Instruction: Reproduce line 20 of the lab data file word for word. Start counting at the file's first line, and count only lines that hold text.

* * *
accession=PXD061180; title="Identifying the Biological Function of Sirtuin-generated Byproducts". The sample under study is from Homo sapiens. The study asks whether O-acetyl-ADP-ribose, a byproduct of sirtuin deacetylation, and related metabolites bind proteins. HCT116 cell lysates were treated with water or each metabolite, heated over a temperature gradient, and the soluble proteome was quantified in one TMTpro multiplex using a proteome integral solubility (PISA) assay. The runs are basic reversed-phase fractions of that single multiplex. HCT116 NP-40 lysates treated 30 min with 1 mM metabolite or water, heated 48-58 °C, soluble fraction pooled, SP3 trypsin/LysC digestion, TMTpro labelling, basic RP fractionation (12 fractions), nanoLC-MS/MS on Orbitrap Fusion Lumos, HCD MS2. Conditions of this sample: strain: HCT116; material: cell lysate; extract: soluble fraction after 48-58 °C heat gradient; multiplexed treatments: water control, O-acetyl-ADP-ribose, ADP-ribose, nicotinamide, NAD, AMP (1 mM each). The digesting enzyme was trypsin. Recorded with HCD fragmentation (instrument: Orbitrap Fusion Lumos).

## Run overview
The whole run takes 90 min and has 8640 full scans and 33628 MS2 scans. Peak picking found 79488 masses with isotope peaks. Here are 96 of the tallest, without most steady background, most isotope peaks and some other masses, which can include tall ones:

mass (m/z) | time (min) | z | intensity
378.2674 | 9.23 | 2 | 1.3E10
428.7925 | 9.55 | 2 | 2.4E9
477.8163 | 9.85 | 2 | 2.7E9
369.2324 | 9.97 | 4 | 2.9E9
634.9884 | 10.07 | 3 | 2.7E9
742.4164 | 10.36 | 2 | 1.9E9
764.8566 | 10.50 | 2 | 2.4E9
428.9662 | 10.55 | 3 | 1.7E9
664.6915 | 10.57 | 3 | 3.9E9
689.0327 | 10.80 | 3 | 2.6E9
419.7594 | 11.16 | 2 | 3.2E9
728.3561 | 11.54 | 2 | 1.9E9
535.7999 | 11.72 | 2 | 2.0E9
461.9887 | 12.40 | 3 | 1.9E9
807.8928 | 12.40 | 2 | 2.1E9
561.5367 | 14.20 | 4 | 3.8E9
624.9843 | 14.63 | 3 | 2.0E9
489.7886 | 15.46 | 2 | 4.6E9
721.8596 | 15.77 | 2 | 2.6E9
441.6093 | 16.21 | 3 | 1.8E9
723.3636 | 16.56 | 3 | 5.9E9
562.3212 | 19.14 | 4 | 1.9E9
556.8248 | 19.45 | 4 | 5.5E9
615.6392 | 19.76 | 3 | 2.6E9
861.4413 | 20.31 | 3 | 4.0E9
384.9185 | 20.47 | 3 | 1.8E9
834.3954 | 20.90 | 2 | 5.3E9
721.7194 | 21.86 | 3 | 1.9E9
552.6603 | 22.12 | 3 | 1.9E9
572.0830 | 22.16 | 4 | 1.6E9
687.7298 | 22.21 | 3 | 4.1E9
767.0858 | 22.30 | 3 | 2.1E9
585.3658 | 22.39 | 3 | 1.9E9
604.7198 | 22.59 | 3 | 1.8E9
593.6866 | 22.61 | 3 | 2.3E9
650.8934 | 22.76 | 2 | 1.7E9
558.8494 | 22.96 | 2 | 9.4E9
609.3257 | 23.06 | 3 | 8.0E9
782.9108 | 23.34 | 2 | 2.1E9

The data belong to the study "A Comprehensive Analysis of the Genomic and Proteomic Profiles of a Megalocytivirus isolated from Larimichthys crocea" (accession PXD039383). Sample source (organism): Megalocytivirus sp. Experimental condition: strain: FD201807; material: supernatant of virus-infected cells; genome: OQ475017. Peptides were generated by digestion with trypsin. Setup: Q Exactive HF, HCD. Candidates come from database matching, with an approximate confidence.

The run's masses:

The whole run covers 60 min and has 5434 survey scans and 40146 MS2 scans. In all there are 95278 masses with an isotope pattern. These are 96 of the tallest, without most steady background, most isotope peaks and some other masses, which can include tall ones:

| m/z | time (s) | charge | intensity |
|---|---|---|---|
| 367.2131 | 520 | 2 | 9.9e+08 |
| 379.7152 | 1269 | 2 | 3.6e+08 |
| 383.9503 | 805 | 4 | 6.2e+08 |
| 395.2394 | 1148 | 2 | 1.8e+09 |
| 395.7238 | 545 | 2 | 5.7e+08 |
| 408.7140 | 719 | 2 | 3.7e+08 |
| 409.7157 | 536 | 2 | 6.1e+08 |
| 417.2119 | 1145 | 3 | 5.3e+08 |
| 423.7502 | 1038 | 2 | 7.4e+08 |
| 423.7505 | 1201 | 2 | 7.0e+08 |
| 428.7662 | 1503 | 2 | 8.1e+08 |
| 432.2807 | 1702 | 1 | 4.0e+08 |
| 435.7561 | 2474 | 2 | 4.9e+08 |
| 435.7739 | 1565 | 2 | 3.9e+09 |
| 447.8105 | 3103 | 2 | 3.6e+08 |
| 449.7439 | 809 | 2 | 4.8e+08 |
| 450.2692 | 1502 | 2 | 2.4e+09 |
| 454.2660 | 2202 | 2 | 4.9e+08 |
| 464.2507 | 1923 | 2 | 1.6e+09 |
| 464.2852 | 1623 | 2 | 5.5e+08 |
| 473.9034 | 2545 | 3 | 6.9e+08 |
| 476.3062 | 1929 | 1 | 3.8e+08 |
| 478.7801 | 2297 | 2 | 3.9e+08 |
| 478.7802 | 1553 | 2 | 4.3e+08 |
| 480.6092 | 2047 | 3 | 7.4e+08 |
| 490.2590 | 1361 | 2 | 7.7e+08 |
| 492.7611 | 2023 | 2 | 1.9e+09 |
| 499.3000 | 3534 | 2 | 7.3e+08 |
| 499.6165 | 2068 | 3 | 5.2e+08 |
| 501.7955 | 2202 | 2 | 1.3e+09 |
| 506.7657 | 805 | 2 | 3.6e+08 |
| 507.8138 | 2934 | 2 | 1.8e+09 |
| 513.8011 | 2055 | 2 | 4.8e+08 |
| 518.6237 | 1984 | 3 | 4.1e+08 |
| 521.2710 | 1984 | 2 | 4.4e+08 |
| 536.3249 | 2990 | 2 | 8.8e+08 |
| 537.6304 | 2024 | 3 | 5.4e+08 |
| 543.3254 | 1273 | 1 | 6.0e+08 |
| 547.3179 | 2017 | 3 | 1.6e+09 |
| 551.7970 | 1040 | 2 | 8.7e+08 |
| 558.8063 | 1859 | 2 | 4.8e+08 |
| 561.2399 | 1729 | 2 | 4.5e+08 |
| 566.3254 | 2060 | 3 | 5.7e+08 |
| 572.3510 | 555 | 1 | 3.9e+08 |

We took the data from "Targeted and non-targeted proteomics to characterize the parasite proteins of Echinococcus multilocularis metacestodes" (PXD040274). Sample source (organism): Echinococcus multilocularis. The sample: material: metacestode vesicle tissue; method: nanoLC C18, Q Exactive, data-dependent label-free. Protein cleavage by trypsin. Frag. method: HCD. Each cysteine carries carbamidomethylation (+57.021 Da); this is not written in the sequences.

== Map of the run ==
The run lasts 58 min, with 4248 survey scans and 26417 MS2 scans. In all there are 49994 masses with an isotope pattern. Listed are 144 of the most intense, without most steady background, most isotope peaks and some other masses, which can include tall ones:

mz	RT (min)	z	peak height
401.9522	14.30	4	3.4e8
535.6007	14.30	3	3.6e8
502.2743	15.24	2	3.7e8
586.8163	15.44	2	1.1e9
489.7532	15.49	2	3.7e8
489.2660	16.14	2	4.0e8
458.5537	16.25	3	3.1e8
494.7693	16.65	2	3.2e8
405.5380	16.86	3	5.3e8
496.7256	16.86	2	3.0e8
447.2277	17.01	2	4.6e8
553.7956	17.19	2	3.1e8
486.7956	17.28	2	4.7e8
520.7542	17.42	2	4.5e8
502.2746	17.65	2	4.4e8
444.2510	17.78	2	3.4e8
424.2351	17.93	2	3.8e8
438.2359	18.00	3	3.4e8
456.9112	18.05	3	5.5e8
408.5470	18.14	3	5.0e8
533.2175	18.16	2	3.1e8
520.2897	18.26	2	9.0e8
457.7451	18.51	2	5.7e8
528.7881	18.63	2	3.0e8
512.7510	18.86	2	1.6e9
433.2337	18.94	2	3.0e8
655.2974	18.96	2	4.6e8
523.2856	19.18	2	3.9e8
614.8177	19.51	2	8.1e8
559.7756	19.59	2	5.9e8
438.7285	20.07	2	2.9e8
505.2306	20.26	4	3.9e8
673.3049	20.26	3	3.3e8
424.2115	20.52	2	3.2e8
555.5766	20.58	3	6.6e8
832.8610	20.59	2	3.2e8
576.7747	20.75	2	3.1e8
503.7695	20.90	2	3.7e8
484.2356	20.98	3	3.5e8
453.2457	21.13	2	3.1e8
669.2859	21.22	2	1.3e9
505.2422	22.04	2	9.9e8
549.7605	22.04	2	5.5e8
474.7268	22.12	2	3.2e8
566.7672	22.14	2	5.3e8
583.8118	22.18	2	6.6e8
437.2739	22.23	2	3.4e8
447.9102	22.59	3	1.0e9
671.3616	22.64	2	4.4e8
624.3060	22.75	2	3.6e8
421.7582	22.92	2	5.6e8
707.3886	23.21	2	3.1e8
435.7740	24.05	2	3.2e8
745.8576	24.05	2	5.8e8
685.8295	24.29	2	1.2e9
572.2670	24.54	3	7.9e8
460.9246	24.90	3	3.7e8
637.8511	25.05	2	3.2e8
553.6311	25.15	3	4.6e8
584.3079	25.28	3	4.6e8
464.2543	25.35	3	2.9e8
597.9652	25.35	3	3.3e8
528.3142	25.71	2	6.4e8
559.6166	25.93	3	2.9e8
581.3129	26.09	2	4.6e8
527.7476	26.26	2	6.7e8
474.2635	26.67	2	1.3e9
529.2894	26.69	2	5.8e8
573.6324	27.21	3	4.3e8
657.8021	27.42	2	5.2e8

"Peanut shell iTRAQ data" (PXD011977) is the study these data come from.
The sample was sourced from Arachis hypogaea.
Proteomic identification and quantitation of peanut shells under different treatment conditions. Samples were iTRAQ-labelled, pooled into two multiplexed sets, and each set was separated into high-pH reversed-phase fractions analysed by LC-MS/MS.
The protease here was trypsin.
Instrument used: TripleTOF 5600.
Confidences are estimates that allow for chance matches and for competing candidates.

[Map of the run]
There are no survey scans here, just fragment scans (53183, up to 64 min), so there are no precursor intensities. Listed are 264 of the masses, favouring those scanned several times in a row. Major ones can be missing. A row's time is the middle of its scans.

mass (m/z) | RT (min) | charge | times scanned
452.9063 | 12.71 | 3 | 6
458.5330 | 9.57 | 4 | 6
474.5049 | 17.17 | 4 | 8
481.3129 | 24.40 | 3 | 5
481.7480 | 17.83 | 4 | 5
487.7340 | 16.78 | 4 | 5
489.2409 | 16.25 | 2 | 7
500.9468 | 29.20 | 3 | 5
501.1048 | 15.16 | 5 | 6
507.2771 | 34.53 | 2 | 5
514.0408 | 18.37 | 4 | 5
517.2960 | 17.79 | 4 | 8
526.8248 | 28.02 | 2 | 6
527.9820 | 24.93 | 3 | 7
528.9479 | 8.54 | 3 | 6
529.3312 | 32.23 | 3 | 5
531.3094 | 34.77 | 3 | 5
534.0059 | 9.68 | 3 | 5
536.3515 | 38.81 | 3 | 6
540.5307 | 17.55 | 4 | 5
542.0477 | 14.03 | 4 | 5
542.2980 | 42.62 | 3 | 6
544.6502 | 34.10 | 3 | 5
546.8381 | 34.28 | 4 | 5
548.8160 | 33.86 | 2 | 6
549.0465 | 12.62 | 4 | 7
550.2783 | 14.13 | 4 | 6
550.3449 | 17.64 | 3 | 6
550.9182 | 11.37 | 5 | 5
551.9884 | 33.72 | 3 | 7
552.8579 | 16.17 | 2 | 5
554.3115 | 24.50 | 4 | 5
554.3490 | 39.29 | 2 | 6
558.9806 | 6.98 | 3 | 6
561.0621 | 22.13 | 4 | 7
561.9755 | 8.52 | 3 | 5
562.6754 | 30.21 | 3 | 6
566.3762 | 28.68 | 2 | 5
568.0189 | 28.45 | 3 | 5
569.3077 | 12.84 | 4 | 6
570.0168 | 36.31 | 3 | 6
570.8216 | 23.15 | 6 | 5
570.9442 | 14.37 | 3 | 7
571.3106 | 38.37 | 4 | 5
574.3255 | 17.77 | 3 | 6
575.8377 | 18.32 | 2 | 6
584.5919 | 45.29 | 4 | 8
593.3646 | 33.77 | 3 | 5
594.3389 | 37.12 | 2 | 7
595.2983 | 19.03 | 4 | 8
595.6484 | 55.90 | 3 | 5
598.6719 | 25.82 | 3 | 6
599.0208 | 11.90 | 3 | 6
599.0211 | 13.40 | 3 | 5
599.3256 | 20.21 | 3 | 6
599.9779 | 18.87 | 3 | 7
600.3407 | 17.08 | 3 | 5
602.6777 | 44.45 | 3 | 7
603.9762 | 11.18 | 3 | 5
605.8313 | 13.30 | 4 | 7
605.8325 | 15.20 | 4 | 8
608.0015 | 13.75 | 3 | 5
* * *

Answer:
561.5367 | 14.20 | 4 | 3.8E9